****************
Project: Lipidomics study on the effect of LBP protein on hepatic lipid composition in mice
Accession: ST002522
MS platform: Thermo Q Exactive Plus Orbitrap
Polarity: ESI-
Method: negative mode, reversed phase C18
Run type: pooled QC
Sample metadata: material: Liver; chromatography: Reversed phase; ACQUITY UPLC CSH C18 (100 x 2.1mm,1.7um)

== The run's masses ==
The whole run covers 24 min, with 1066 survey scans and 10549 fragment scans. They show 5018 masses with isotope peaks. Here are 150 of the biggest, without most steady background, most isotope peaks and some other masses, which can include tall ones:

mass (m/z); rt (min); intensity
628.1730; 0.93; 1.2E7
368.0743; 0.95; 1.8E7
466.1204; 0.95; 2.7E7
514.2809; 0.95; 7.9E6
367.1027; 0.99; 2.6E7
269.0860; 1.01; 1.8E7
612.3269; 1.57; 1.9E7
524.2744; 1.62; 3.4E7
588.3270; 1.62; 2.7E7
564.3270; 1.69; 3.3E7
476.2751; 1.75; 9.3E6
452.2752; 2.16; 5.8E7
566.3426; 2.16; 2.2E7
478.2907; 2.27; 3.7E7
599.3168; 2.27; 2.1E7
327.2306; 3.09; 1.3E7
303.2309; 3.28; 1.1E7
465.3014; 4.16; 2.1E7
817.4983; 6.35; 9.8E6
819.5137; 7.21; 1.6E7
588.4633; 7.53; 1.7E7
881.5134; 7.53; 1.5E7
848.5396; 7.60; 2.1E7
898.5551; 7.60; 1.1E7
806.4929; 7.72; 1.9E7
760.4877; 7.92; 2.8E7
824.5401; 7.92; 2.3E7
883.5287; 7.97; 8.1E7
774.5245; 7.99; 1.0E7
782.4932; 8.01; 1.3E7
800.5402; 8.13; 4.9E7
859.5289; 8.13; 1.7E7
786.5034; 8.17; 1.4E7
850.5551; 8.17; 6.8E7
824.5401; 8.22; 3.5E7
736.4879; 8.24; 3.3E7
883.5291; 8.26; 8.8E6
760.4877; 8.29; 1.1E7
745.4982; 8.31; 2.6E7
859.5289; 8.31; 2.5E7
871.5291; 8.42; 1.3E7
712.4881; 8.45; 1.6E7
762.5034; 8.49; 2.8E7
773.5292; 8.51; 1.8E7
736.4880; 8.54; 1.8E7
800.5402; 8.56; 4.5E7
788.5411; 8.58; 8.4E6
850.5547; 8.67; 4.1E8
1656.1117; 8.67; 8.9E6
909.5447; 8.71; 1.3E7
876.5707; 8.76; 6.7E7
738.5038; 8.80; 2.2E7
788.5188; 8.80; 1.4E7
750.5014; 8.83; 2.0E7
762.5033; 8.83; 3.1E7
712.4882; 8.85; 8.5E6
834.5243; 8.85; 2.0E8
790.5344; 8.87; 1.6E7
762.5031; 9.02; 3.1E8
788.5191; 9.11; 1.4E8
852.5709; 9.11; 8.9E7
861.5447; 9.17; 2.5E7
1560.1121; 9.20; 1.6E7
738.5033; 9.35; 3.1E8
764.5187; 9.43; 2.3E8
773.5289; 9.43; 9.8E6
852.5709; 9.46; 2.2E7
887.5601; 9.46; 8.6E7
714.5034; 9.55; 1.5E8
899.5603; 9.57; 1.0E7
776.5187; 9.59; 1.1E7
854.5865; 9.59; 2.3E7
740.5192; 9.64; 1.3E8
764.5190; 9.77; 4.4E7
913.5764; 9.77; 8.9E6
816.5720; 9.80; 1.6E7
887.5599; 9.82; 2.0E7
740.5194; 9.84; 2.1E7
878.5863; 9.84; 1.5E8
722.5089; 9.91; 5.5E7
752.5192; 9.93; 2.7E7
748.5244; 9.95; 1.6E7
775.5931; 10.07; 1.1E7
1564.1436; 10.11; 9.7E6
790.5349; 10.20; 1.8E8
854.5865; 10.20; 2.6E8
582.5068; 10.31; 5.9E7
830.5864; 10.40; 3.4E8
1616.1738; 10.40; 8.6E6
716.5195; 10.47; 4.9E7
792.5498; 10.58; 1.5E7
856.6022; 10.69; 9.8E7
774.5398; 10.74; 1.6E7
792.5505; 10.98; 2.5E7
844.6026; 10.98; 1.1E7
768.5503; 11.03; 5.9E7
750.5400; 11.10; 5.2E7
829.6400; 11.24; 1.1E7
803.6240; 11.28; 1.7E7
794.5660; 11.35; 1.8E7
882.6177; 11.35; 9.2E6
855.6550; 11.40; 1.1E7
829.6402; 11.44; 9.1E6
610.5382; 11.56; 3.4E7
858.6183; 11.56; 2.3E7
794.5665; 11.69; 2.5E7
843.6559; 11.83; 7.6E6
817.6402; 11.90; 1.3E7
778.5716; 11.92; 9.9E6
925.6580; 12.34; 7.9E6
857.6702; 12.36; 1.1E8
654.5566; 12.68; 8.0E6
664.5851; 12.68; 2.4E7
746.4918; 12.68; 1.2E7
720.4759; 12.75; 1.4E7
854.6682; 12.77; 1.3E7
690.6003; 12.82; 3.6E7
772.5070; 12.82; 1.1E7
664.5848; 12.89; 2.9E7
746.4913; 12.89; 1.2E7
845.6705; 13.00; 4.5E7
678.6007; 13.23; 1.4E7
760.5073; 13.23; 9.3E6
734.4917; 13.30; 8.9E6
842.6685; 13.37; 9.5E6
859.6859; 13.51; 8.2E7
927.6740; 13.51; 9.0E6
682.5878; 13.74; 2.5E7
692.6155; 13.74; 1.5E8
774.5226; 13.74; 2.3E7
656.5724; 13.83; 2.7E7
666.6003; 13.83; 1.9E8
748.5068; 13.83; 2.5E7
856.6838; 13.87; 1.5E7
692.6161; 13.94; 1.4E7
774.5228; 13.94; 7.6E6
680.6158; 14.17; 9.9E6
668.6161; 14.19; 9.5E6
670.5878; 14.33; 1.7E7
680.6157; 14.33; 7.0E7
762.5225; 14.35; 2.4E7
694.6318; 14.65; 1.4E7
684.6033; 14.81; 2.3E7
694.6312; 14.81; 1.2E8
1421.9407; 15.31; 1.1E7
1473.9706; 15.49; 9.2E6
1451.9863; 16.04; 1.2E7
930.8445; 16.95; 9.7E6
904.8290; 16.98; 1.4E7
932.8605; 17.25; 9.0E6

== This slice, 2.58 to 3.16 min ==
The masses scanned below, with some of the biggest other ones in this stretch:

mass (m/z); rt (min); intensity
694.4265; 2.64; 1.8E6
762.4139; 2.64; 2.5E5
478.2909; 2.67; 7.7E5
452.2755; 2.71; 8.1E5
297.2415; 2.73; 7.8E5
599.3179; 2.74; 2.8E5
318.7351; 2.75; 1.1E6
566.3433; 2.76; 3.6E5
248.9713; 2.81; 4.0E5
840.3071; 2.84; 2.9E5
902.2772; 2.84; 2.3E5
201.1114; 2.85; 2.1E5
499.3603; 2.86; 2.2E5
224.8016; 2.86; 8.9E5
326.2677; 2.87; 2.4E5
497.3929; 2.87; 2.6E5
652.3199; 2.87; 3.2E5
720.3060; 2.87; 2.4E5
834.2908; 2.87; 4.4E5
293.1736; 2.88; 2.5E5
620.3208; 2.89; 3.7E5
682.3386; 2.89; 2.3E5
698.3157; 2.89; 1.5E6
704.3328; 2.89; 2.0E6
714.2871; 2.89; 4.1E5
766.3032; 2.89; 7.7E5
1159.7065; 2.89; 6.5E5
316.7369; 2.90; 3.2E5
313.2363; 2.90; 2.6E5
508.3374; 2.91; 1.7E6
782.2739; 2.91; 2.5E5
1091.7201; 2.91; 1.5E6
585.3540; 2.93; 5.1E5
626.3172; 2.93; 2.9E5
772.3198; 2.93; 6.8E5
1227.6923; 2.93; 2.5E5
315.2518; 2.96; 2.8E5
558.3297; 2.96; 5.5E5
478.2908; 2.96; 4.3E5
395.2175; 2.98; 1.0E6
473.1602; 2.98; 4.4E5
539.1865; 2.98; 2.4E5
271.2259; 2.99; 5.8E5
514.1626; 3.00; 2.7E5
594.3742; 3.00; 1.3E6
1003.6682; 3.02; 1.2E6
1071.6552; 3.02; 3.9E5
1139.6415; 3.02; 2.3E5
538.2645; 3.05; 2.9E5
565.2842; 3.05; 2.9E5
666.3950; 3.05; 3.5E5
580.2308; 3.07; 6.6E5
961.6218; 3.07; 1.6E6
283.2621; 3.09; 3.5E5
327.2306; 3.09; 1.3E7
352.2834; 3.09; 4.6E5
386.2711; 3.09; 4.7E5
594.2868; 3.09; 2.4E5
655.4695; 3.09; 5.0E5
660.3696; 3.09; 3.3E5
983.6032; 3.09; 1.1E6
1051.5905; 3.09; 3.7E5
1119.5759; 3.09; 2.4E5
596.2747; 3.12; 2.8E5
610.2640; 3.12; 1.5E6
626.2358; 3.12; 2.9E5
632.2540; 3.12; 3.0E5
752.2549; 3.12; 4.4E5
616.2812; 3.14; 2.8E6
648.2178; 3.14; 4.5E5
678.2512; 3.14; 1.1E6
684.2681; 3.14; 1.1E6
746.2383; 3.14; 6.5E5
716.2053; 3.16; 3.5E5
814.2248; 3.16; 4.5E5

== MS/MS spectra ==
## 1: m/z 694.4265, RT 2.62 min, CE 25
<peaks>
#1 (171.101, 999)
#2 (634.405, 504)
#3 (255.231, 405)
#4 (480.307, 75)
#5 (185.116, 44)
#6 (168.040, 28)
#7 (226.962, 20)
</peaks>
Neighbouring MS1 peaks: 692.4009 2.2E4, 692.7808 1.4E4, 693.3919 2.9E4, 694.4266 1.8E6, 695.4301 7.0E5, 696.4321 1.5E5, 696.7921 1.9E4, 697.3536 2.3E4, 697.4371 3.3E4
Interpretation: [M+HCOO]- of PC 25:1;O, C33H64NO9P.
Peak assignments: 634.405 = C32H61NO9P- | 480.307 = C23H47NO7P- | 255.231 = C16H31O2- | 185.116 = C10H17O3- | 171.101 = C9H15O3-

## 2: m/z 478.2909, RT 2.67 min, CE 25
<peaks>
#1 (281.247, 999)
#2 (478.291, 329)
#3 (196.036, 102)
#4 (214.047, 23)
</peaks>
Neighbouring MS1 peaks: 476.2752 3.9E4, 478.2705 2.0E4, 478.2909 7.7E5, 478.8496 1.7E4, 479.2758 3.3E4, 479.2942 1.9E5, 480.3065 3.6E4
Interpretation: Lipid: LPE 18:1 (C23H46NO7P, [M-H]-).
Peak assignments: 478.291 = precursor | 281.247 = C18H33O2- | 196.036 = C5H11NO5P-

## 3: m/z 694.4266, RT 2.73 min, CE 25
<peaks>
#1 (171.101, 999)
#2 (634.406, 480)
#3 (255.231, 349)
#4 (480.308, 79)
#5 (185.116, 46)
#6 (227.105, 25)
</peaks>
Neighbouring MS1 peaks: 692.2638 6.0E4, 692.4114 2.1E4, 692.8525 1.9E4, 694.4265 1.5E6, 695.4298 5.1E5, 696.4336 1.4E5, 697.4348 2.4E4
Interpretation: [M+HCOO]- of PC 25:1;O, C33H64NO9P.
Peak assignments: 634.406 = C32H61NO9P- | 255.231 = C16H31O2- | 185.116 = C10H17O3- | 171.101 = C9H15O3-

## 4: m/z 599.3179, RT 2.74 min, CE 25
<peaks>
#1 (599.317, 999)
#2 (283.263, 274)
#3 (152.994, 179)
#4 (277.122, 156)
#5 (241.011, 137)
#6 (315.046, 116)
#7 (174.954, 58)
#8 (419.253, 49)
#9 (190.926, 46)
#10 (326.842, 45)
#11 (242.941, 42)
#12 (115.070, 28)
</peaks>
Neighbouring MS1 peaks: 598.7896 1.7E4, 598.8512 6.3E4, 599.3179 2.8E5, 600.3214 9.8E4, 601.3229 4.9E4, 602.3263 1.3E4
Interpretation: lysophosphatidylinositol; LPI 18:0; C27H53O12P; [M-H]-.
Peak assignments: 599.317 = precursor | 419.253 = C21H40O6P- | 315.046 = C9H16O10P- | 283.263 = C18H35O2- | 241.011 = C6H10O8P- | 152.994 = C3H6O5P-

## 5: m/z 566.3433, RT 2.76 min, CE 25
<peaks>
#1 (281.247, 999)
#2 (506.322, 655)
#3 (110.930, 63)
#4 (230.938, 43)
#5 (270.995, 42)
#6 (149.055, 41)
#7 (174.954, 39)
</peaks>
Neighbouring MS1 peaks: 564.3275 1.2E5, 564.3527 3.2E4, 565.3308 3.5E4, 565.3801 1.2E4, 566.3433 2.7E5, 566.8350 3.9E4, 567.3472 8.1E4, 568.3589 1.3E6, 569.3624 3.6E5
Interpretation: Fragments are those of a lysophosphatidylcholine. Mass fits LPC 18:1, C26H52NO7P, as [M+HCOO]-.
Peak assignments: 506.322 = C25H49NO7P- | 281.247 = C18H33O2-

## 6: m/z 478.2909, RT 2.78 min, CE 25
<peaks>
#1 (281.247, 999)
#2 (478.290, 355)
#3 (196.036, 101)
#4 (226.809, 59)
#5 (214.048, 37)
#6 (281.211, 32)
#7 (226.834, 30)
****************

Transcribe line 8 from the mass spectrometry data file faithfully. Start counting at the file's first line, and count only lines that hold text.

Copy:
== The run's masses ==